Emergency Home Birthing
What happens if it looks like my baby will arrive before I get to the hospital?? Emergency home deliveries are extremely unusual, especially with first babies. But they do occur once in a blue moon. Occasionally a woman
who has had no labor symptoms, or only intermittent contractions, will suddenly feel the telltale overwhelming urge to push, signaling the
imminent arrival of her baby.
If your first labor was unusually speedy, you'll want to be especially attuned to signs of labor for your second--and prepared and have a plan for that. But if it feels like the baby is not going to wait and you find yourself in an emergency situation with sudden contractions coming strong and fast or an instant overwhelming urge to push the following set of guidelines could help make the delivery a safe one.
What should I do first?
- Call 911 and ask the dispatcher to send an emergency medical squad.
- If your husband or partner is not immediately available, call a friend or neighbor.
- Then call your physician or midwife. Your healthcare provider should remain on the phone to guide you until help arrives.
- Unlock your door so the emergency medical crew, your neighbor, or whomever you contacted can come in (you may not be in a position to get to the door later).
- Grab a towel, sheet, or blanket so you can dry the baby immediately after birth. If you remain alone and are unable to do so, you can use your clothes instead.
- If you feel the overwhelming urge to push, try to use your breathing techniques And don't forget to take off under garments.
If my delaying tactics don't work . . . ? Should the baby arrive before the midwife or EMT (Emergency Medical Team), do your best to guide him out as gently as possible.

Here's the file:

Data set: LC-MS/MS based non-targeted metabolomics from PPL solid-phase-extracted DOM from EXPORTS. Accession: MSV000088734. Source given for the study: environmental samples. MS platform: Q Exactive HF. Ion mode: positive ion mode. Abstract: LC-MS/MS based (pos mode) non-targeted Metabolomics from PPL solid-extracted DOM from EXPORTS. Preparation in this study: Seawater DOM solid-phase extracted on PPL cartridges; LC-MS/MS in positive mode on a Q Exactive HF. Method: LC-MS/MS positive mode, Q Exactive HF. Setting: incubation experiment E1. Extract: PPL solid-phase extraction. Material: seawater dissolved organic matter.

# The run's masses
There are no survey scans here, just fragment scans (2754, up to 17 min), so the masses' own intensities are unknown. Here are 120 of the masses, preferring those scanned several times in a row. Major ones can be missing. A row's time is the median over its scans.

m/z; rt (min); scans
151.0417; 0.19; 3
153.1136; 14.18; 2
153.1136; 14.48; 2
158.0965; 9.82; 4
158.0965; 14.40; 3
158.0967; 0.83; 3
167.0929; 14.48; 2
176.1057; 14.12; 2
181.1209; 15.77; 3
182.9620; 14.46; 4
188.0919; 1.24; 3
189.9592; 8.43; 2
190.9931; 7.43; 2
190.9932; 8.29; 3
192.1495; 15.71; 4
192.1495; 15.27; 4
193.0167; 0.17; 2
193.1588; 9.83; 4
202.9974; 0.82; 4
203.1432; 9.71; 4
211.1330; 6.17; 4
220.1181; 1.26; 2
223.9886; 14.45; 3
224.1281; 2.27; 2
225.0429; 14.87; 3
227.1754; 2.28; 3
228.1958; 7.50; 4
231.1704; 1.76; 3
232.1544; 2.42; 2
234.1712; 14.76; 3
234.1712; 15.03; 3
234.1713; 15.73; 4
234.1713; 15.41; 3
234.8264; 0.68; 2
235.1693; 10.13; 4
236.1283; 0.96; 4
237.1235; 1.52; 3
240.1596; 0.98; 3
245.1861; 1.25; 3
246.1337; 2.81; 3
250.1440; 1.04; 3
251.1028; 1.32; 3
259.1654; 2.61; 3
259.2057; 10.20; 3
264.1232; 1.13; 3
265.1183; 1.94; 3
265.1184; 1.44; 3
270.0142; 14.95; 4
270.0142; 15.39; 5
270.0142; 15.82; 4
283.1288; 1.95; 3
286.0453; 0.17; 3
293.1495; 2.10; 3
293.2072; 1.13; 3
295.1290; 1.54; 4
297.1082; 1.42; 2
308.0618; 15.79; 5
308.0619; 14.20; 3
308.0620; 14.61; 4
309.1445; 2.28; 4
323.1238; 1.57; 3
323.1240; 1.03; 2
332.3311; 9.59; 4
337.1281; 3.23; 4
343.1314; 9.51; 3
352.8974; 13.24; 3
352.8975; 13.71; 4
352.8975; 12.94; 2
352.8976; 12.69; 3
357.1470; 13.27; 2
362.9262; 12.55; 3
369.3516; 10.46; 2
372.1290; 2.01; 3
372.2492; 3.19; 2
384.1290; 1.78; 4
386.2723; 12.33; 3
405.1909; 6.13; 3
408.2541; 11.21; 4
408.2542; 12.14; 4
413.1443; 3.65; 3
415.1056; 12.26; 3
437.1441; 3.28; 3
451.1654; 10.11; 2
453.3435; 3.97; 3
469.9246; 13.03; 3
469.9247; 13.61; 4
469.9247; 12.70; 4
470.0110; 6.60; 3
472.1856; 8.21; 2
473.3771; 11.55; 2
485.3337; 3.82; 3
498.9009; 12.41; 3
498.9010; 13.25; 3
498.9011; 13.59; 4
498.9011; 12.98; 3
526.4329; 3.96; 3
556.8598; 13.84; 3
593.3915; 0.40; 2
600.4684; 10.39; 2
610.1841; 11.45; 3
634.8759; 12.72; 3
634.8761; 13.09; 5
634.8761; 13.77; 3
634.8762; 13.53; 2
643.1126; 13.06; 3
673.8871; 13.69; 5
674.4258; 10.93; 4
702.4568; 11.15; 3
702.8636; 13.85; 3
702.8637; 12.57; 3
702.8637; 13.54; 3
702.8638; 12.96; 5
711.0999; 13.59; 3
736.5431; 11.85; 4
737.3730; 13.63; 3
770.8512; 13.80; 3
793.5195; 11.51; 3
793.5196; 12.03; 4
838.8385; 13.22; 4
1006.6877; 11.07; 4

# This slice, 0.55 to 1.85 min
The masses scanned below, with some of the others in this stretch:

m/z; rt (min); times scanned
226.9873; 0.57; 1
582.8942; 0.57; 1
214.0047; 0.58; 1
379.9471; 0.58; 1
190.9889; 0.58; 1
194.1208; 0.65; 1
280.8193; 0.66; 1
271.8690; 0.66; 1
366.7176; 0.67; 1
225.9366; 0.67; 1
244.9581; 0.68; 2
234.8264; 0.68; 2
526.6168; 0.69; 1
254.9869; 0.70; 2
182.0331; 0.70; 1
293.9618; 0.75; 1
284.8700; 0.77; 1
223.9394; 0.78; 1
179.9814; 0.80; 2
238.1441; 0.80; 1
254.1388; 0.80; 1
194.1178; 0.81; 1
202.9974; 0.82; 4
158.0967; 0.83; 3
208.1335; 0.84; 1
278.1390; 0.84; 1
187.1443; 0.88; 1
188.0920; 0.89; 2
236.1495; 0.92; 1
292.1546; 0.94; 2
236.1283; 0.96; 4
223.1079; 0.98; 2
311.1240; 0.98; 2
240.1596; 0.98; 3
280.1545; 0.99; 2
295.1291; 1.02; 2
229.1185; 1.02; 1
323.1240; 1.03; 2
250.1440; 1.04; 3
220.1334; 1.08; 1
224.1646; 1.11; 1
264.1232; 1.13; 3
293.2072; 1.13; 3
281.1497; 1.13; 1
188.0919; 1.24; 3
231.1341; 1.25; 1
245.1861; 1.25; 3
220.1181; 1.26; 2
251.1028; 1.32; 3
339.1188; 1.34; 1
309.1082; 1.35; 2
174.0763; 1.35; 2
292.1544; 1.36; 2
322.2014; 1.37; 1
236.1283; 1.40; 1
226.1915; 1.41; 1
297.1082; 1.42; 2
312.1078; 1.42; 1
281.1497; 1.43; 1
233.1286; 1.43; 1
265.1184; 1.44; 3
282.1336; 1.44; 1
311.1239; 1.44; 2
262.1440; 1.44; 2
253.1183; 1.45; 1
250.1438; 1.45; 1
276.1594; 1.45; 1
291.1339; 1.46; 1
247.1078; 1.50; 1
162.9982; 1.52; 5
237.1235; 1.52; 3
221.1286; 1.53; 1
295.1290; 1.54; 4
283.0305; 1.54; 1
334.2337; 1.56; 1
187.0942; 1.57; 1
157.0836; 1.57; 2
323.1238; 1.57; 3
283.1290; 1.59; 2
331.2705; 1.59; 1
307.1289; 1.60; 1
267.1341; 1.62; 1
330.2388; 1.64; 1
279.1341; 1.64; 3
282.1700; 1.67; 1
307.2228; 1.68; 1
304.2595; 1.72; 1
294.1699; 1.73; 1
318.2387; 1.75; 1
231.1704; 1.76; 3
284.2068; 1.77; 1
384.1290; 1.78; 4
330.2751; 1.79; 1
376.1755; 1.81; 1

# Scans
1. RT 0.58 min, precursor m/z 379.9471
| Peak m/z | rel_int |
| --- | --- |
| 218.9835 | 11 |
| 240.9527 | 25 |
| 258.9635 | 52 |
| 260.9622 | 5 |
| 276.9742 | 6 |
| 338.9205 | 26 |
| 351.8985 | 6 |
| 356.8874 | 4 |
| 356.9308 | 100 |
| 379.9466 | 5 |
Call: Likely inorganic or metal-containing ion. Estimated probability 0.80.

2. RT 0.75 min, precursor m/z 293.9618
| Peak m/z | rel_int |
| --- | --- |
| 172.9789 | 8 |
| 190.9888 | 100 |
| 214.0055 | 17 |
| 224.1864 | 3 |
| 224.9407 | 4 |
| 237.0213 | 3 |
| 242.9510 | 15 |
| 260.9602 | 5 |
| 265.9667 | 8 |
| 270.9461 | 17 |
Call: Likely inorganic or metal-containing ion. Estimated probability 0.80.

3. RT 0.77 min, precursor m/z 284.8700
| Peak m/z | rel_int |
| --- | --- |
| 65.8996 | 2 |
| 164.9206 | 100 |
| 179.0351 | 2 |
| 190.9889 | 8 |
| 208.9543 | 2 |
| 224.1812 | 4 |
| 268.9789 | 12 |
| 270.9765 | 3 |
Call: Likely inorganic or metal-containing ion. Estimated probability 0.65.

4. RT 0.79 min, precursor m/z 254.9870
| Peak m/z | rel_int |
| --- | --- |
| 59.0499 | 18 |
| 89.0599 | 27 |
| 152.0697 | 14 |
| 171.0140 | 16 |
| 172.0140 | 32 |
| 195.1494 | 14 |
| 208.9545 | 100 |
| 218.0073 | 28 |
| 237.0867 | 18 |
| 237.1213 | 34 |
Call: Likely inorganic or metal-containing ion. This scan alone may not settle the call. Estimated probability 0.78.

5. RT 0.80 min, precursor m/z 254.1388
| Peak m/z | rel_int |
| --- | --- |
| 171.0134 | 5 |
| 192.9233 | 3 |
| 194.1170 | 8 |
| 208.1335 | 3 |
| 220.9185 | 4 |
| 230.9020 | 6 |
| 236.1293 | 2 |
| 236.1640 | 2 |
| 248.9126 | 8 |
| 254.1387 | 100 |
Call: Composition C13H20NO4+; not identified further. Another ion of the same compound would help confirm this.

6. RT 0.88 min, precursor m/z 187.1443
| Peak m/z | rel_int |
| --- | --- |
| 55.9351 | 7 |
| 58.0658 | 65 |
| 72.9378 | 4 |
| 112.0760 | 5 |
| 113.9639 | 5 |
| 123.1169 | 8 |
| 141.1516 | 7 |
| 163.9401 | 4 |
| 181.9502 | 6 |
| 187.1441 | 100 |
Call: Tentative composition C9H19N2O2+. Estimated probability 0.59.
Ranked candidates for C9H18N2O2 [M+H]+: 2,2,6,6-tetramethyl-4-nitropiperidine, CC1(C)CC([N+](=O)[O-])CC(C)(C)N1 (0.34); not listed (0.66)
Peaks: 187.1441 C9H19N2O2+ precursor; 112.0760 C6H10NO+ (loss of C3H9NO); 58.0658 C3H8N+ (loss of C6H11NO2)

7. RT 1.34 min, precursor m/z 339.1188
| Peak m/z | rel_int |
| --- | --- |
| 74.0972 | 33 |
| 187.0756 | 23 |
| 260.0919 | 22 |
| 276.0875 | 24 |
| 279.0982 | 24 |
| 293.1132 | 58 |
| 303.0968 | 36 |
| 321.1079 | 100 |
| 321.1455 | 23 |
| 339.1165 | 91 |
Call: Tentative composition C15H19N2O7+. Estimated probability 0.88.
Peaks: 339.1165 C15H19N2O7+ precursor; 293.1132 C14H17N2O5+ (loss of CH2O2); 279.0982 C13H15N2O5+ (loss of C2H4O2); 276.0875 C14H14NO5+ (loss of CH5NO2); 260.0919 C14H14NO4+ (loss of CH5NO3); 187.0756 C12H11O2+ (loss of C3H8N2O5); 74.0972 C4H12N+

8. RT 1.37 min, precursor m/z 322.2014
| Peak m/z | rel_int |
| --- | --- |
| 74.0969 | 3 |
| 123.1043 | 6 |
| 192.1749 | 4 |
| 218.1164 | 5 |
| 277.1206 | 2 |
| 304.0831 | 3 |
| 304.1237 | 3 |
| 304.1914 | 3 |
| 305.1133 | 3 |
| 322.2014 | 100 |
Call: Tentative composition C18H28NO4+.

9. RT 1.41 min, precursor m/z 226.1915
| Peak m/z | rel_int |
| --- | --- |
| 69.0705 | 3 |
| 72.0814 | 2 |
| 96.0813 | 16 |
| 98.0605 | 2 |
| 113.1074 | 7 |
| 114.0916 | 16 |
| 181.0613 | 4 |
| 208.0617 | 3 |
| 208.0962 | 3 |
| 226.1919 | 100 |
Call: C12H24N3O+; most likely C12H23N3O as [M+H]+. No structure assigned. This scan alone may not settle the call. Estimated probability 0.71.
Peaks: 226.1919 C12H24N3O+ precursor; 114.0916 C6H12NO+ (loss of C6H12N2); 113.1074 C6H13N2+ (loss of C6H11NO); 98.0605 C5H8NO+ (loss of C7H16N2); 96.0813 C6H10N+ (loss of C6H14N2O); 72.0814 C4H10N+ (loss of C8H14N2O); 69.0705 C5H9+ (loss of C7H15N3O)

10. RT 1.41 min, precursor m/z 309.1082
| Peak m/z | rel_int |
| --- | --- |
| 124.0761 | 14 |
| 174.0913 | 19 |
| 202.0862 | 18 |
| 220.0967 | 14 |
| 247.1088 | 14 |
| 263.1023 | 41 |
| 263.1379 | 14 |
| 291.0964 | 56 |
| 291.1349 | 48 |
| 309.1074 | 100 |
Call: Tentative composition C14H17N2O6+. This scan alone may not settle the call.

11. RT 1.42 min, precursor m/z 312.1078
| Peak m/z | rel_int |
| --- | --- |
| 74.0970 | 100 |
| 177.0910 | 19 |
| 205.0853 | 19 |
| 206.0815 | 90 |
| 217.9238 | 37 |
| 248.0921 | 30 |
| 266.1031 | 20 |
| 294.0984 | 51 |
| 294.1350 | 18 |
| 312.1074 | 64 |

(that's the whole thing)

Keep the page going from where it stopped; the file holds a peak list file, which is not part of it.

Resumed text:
The Umbilical Cord: If the umbilical cord is around the baby's neck, either ease it over his head slowly or loosen it enough to form a loop so that the rest of his body can slip through. When he's fully out, don't pull the cord. Wait until you deliver the placenta , which you will shortly.
DO NOT try to tie off or cut the cord. Leave it attached to your baby until help arrives. While you're waiting for medical help, the most important things you can do...
- Dry your baby immediately. Then rest him on your tummy, and warm him with your body heat.
- Cover yourself and your baby with a dry blanket.
- Ease out any mucus or amniotic fluid from his little nostrils by gently running your fingers down the side of his nose.
- If your baby doesn't cry spontaneously at birth, try to stimulate him by rubbing his back or flicking the heels of his feet.
- Try letting your baby nurse if he wants to. Besides offering him comfort and security--and giving you a chance to see him close up--his sucking will tell your body to release oxytocin, the hormone that stimulates the delivery of the placenta and the contraction of your uterus.